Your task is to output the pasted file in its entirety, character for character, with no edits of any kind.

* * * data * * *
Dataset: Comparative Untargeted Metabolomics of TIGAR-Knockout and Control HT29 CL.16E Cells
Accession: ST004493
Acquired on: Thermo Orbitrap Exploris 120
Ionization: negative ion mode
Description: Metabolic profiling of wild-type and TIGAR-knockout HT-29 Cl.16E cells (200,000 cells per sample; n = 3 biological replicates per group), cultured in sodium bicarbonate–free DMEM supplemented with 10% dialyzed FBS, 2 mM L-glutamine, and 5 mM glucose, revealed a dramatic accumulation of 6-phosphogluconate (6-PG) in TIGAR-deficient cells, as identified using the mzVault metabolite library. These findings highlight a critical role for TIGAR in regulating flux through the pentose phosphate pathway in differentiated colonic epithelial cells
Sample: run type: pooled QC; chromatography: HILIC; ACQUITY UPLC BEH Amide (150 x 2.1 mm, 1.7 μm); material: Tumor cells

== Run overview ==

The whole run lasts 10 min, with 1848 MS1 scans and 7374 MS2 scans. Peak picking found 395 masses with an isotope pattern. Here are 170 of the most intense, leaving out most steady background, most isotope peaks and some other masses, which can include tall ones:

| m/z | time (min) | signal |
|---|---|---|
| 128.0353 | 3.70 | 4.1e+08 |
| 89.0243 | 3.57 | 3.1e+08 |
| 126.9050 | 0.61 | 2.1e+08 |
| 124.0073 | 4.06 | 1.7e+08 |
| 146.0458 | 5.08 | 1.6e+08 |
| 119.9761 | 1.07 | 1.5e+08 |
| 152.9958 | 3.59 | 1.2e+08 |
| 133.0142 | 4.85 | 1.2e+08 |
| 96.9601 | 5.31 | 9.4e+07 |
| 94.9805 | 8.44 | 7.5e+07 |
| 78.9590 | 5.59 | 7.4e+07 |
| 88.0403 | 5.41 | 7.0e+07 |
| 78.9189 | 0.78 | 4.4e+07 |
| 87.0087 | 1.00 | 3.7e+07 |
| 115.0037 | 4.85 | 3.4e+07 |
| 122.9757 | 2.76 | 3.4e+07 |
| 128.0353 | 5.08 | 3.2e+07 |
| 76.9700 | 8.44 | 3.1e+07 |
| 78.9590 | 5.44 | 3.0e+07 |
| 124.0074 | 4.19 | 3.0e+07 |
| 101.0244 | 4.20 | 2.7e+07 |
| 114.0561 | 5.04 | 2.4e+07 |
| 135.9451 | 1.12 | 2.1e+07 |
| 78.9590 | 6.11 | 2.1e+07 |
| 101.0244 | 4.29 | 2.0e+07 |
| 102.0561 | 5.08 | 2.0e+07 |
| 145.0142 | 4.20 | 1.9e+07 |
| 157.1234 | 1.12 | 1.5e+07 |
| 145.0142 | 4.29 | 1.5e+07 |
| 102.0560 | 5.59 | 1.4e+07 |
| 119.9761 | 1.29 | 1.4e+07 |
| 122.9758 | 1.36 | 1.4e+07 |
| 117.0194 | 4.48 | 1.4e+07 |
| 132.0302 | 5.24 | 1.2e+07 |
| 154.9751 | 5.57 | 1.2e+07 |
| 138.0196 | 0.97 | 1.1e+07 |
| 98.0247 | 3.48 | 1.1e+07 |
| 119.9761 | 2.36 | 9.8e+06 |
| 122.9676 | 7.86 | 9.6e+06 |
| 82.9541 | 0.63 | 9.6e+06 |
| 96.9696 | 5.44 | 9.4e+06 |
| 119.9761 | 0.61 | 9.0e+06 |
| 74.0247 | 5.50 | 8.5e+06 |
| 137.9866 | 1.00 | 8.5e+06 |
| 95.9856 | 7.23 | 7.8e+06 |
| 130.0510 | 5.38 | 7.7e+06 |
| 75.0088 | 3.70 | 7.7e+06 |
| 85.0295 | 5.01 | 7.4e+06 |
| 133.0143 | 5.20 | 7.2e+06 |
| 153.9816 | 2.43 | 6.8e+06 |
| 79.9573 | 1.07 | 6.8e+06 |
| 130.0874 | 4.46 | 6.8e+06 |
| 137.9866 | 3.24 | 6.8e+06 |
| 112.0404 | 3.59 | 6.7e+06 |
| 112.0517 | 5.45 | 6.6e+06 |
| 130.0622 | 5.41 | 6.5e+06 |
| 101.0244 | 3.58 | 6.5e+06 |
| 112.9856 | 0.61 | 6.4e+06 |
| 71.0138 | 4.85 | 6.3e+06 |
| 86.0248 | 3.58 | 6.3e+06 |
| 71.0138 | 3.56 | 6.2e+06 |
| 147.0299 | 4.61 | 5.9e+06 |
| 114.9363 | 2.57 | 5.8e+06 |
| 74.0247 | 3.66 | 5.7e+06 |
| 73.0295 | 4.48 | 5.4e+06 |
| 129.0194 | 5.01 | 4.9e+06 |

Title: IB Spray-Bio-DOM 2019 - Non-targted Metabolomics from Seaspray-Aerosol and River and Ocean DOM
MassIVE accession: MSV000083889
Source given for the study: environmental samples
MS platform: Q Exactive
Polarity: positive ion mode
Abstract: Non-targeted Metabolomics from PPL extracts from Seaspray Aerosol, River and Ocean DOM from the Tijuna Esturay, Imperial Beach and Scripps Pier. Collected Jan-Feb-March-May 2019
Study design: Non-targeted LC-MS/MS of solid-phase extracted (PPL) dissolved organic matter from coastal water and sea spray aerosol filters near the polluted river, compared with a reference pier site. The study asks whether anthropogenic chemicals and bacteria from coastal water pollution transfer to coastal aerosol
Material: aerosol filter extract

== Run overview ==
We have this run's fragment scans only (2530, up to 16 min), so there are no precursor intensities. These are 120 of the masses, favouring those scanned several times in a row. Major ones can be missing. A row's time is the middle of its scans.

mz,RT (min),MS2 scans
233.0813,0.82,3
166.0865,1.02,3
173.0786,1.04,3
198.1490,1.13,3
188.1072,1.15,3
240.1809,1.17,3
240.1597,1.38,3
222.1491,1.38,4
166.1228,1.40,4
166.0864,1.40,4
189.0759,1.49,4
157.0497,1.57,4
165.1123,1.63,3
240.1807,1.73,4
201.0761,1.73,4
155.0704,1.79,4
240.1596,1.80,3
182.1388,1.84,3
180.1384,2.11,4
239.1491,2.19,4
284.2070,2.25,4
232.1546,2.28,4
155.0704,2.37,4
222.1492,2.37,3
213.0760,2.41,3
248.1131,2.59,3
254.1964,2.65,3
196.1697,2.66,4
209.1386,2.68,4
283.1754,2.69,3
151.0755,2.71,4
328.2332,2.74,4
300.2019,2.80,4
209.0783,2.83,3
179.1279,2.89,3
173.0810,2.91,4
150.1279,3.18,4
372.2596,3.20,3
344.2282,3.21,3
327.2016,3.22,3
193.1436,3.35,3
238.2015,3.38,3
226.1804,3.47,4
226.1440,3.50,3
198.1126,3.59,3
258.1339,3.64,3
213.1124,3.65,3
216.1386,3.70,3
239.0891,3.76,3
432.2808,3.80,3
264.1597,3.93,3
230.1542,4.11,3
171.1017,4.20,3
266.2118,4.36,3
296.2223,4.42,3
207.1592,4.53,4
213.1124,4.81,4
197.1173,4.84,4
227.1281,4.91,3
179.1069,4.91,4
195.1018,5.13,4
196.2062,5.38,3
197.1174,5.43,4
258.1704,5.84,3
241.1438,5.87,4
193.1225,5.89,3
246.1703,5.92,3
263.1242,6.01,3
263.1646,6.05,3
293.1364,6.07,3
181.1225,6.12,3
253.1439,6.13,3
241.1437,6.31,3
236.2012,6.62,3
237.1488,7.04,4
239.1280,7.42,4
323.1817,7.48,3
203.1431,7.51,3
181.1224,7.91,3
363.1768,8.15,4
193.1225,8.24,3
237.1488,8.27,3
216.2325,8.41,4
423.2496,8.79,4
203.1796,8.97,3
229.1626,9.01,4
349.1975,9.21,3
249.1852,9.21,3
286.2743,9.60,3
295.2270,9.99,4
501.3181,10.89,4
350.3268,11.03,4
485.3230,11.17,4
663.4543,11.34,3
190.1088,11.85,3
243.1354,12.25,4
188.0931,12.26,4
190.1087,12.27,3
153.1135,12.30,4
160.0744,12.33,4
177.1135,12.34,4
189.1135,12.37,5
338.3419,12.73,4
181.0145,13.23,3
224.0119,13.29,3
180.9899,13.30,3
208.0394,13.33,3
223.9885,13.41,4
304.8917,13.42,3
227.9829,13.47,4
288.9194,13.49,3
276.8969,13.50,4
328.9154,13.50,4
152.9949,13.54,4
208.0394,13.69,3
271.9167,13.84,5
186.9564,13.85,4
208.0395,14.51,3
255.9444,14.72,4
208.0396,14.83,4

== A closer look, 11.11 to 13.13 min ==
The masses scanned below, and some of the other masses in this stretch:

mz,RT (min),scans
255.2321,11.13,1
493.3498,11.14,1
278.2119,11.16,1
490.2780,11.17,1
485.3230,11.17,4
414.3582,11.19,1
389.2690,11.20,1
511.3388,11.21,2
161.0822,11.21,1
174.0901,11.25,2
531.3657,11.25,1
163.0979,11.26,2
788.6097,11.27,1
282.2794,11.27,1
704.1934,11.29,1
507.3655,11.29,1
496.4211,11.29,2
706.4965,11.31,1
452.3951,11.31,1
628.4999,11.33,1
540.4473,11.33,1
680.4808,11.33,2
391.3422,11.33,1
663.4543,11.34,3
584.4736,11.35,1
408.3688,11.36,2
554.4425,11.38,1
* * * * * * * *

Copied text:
Dataset: Comparative Untargeted Metabolomics of TIGAR-Knockout and Control HT29 CL.16E Cells
Accession: ST004493
Acquired on: Thermo Orbitrap Exploris 120
Ionization: negative ion mode
Description: Metabolic profiling of wild-type and TIGAR-knockout HT-29 Cl.16E cells (200,000 cells per sample; n = 3 biological replicates per group), cultured in sodium bicarbonate–free DMEM supplemented with 10% dialyzed FBS, 2 mM L-glutamine, and 5 mM glucose, revealed a dramatic accumulation of 6-phosphogluconate (6-PG) in TIGAR-deficient cells, as identified using the mzVault metabolite library. These findings highlight a critical role for TIGAR in regulating flux through the pentose phosphate pathway in differentiated colonic epithelial cells
Sample: run type: pooled QC; chromatography: HILIC; ACQUITY UPLC BEH Amide (150 x 2.1 mm, 1.7 μm); material: Tumor cells

== Run overview ==

The whole run lasts 10 min, with 1848 MS1 scans and 7374 MS2 scans. Peak picking found 395 masses with an isotope pattern. Here are 170 of the most intense, leaving out most steady background, most isotope peaks and some other masses, which can include tall ones:

| m/z | time (min) | signal |
|---|---|---|
| 128.0353 | 3.70 | 4.1e+08 |
| 89.0243 | 3.57 | 3.1e+08 |
| 126.9050 | 0.61 | 2.1e+08 |
| 124.0073 | 4.06 | 1.7e+08 |
| 146.0458 | 5.08 | 1.6e+08 |
| 119.9761 | 1.07 | 1.5e+08 |
| 152.9958 | 3.59 | 1.2e+08 |
| 133.0142 | 4.85 | 1.2e+08 |
| 96.9601 | 5.31 | 9.4e+07 |
| 94.9805 | 8.44 | 7.5e+07 |
| 78.9590 | 5.59 | 7.4e+07 |
| 88.0403 | 5.41 | 7.0e+07 |
| 78.9189 | 0.78 | 4.4e+07 |
| 87.0087 | 1.00 | 3.7e+07 |
| 115.0037 | 4.85 | 3.4e+07 |
| 122.9757 | 2.76 | 3.4e+07 |
| 128.0353 | 5.08 | 3.2e+07 |
| 76.9700 | 8.44 | 3.1e+07 |
| 78.9590 | 5.44 | 3.0e+07 |
| 124.0074 | 4.19 | 3.0e+07 |
| 101.0244 | 4.20 | 2.7e+07 |
| 114.0561 | 5.04 | 2.4e+07 |
| 135.9451 | 1.12 | 2.1e+07 |
| 78.9590 | 6.11 | 2.1e+07 |
| 101.0244 | 4.29 | 2.0e+07 |
| 102.0561 | 5.08 | 2.0e+07 |
| 145.0142 | 4.20 | 1.9e+07 |
| 157.1234 | 1.12 | 1.5e+07 |
| 145.0142 | 4.29 | 1.5e+07 |
| 102.0560 | 5.59 | 1.4e+07 |
| 119.9761 | 1.29 | 1.4e+07 |
| 122.9758 | 1.36 | 1.4e+07 |
| 117.0194 | 4.48 | 1.4e+07 |
| 132.0302 | 5.24 | 1.2e+07 |
| 154.9751 | 5.57 | 1.2e+07 |
| 138.0196 | 0.97 | 1.1e+07 |
| 98.0247 | 3.48 | 1.1e+07 |
| 119.9761 | 2.36 | 9.8e+06 |
| 122.9676 | 7.86 | 9.6e+06 |
| 82.9541 | 0.63 | 9.6e+06 |
| 96.9696 | 5.44 | 9.4e+06 |
| 119.9761 | 0.61 | 9.0e+06 |
| 74.0247 | 5.50 | 8.5e+06 |
| 137.9866 | 1.00 | 8.5e+06 |
| 95.9856 | 7.23 | 7.8e+06 |
| 130.0510 | 5.38 | 7.7e+06 |
| 75.0088 | 3.70 | 7.7e+06 |
| 85.0295 | 5.01 | 7.4e+06 |
| 133.0143 | 5.20 | 7.2e+06 |
| 153.9816 | 2.43 | 6.8e+06 |
| 79.9573 | 1.07 | 6.8e+06 |
| 130.0874 | 4.46 | 6.8e+06 |
| 137.9866 | 3.24 | 6.8e+06 |
| 112.0404 | 3.59 | 6.7e+06 |
| 112.0517 | 5.45 | 6.6e+06 |
| 130.0622 | 5.41 | 6.5e+06 |
| 101.0244 | 3.58 | 6.5e+06 |
| 112.9856 | 0.61 | 6.4e+06 |
| 71.0138 | 4.85 | 6.3e+06 |
| 86.0248 | 3.58 | 6.3e+06 |
| 71.0138 | 3.56 | 6.2e+06 |
| 147.0299 | 4.61 | 5.9e+06 |
| 114.9363 | 2.57 | 5.8e+06 |
| 74.0247 | 3.66 | 5.7e+06 |
| 73.0295 | 4.48 | 5.4e+06 |
| 129.0194 | 5.01 | 4.9e+06 |

Title: IB Spray-Bio-DOM 2019 - Non-targted Metabolomics from Seaspray-Aerosol and River and Ocean DOM
MassIVE accession: MSV000083889
Source given for the study: environmental samples
MS platform: Q Exactive
Polarity: positive ion mode
Abstract: Non-targeted Metabolomics from PPL extracts from Seaspray Aerosol, River and Ocean DOM from the Tijuna Esturay, Imperial Beach and Scripps Pier. Collected Jan-Feb-March-May 2019
Study design: Non-targeted LC-MS/MS of solid-phase extracted (PPL) dissolved organic matter from coastal water and sea spray aerosol filters near the polluted river, compared with a reference pier site. The study asks whether anthropogenic chemicals and bacteria from coastal water pollution transfer to coastal aerosol
Material: aerosol filter extract

== Run overview ==
We have this run's fragment scans only (2530, up to 16 min), so there are no precursor intensities. These are 120 of the masses, favouring those scanned several times in a row. Major ones can be missing. A row's time is the middle of its scans.

mz,RT (min),MS2 scans
233.0813,0.82,3
166.0865,1.02,3
173.0786,1.04,3
198.1490,1.13,3
188.1072,1.15,3
240.1809,1.17,3
240.1597,1.38,3
222.1491,1.38,4
166.1228,1.40,4
166.0864,1.40,4
189.0759,1.49,4
157.0497,1.57,4
165.1123,1.63,3
240.1807,1.73,4
201.0761,1.73,4
155.0704,1.79,4
240.1596,1.80,3
182.1388,1.84,3
180.1384,2.11,4
239.1491,2.19,4
284.2070,2.25,4
232.1546,2.28,4
155.0704,2.37,4
222.1492,2.37,3
213.0760,2.41,3
248.1131,2.59,3
254.1964,2.65,3
196.1697,2.66,4
209.1386,2.68,4
283.1754,2.69,3
151.0755,2.71,4
328.2332,2.74,4
300.2019,2.80,4
209.0783,2.83,3
179.1279,2.89,3
173.0810,2.91,4
150.1279,3.18,4
372.2596,3.20,3
344.2282,3.21,3
327.2016,3.22,3
193.1436,3.35,3
238.2015,3.38,3
226.1804,3.47,4
226.1440,3.50,3
198.1126,3.59,3
258.1339,3.64,3
213.1124,3.65,3
216.1386,3.70,3
239.0891,3.76,3
432.2808,3.80,3
264.1597,3.93,3
230.1542,4.11,3
171.1017,4.20,3
266.2118,4.36,3
296.2223,4.42,3
207.1592,4.53,4
213.1124,4.81,4
197.1173,4.84,4
227.1281,4.91,3
179.1069,4.91,4
195.1018,5.13,4
196.2062,5.38,3
197.1174,5.43,4
258.1704,5.84,3
241.1438,5.87,4
193.1225,5.89,3
246.1703,5.92,3
263.1242,6.01,3
263.1646,6.05,3
293.1364,6.07,3
181.1225,6.12,3
253.1439,6.13,3
241.1437,6.31,3
236.2012,6.62,3
237.1488,7.04,4
239.1280,7.42,4
323.1817,7.48,3
203.1431,7.51,3
181.1224,7.91,3
363.1768,8.15,4
193.1225,8.24,3
237.1488,8.27,3
216.2325,8.41,4
423.2496,8.79,4
203.1796,8.97,3
229.1626,9.01,4
349.1975,9.21,3
249.1852,9.21,3
286.2743,9.60,3
295.2270,9.99,4
501.3181,10.89,4
350.3268,11.03,4
485.3230,11.17,4
663.4543,11.34,3
190.1088,11.85,3
243.1354,12.25,4
188.0931,12.26,4
190.1087,12.27,3
153.1135,12.30,4
160.0744,12.33,4
177.1135,12.34,4
189.1135,12.37,5
338.3419,12.73,4
181.0145,13.23,3
224.0119,13.29,3
180.9899,13.30,3
208.0394,13.33,3
223.9885,13.41,4
304.8917,13.42,3
227.9829,13.47,4
288.9194,13.49,3
276.8969,13.50,4
328.9154,13.50,4
152.9949,13.54,4
208.0394,13.69,3
271.9167,13.84,5
186.9564,13.85,4
208.0395,14.51,3
255.9444,14.72,4
208.0396,14.83,4

== A closer look, 11.11 to 13.13 min ==
The masses scanned below, and some of the other masses in this stretch:

mz,RT (min),scans
255.2321,11.13,1
493.3498,11.14,1
278.2119,11.16,1
490.2780,11.17,1
485.3230,11.17,4
414.3582,11.19,1
389.2690,11.20,1
511.3388,11.21,2
161.0822,11.21,1
174.0901,11.25,2
531.3657,11.25,1
163.0979,11.26,2
788.6097,11.27,1
282.2794,11.27,1
704.1934,11.29,1
507.3655,11.29,1
496.4211,11.29,2
706.4965,11.31,1
452.3951,11.31,1
628.4999,11.33,1
540.4473,11.33,1
680.4808,11.33,2
391.3422,11.33,1
663.4543,11.34,3
584.4736,11.35,1
408.3688,11.36,2
554.4425,11.38,1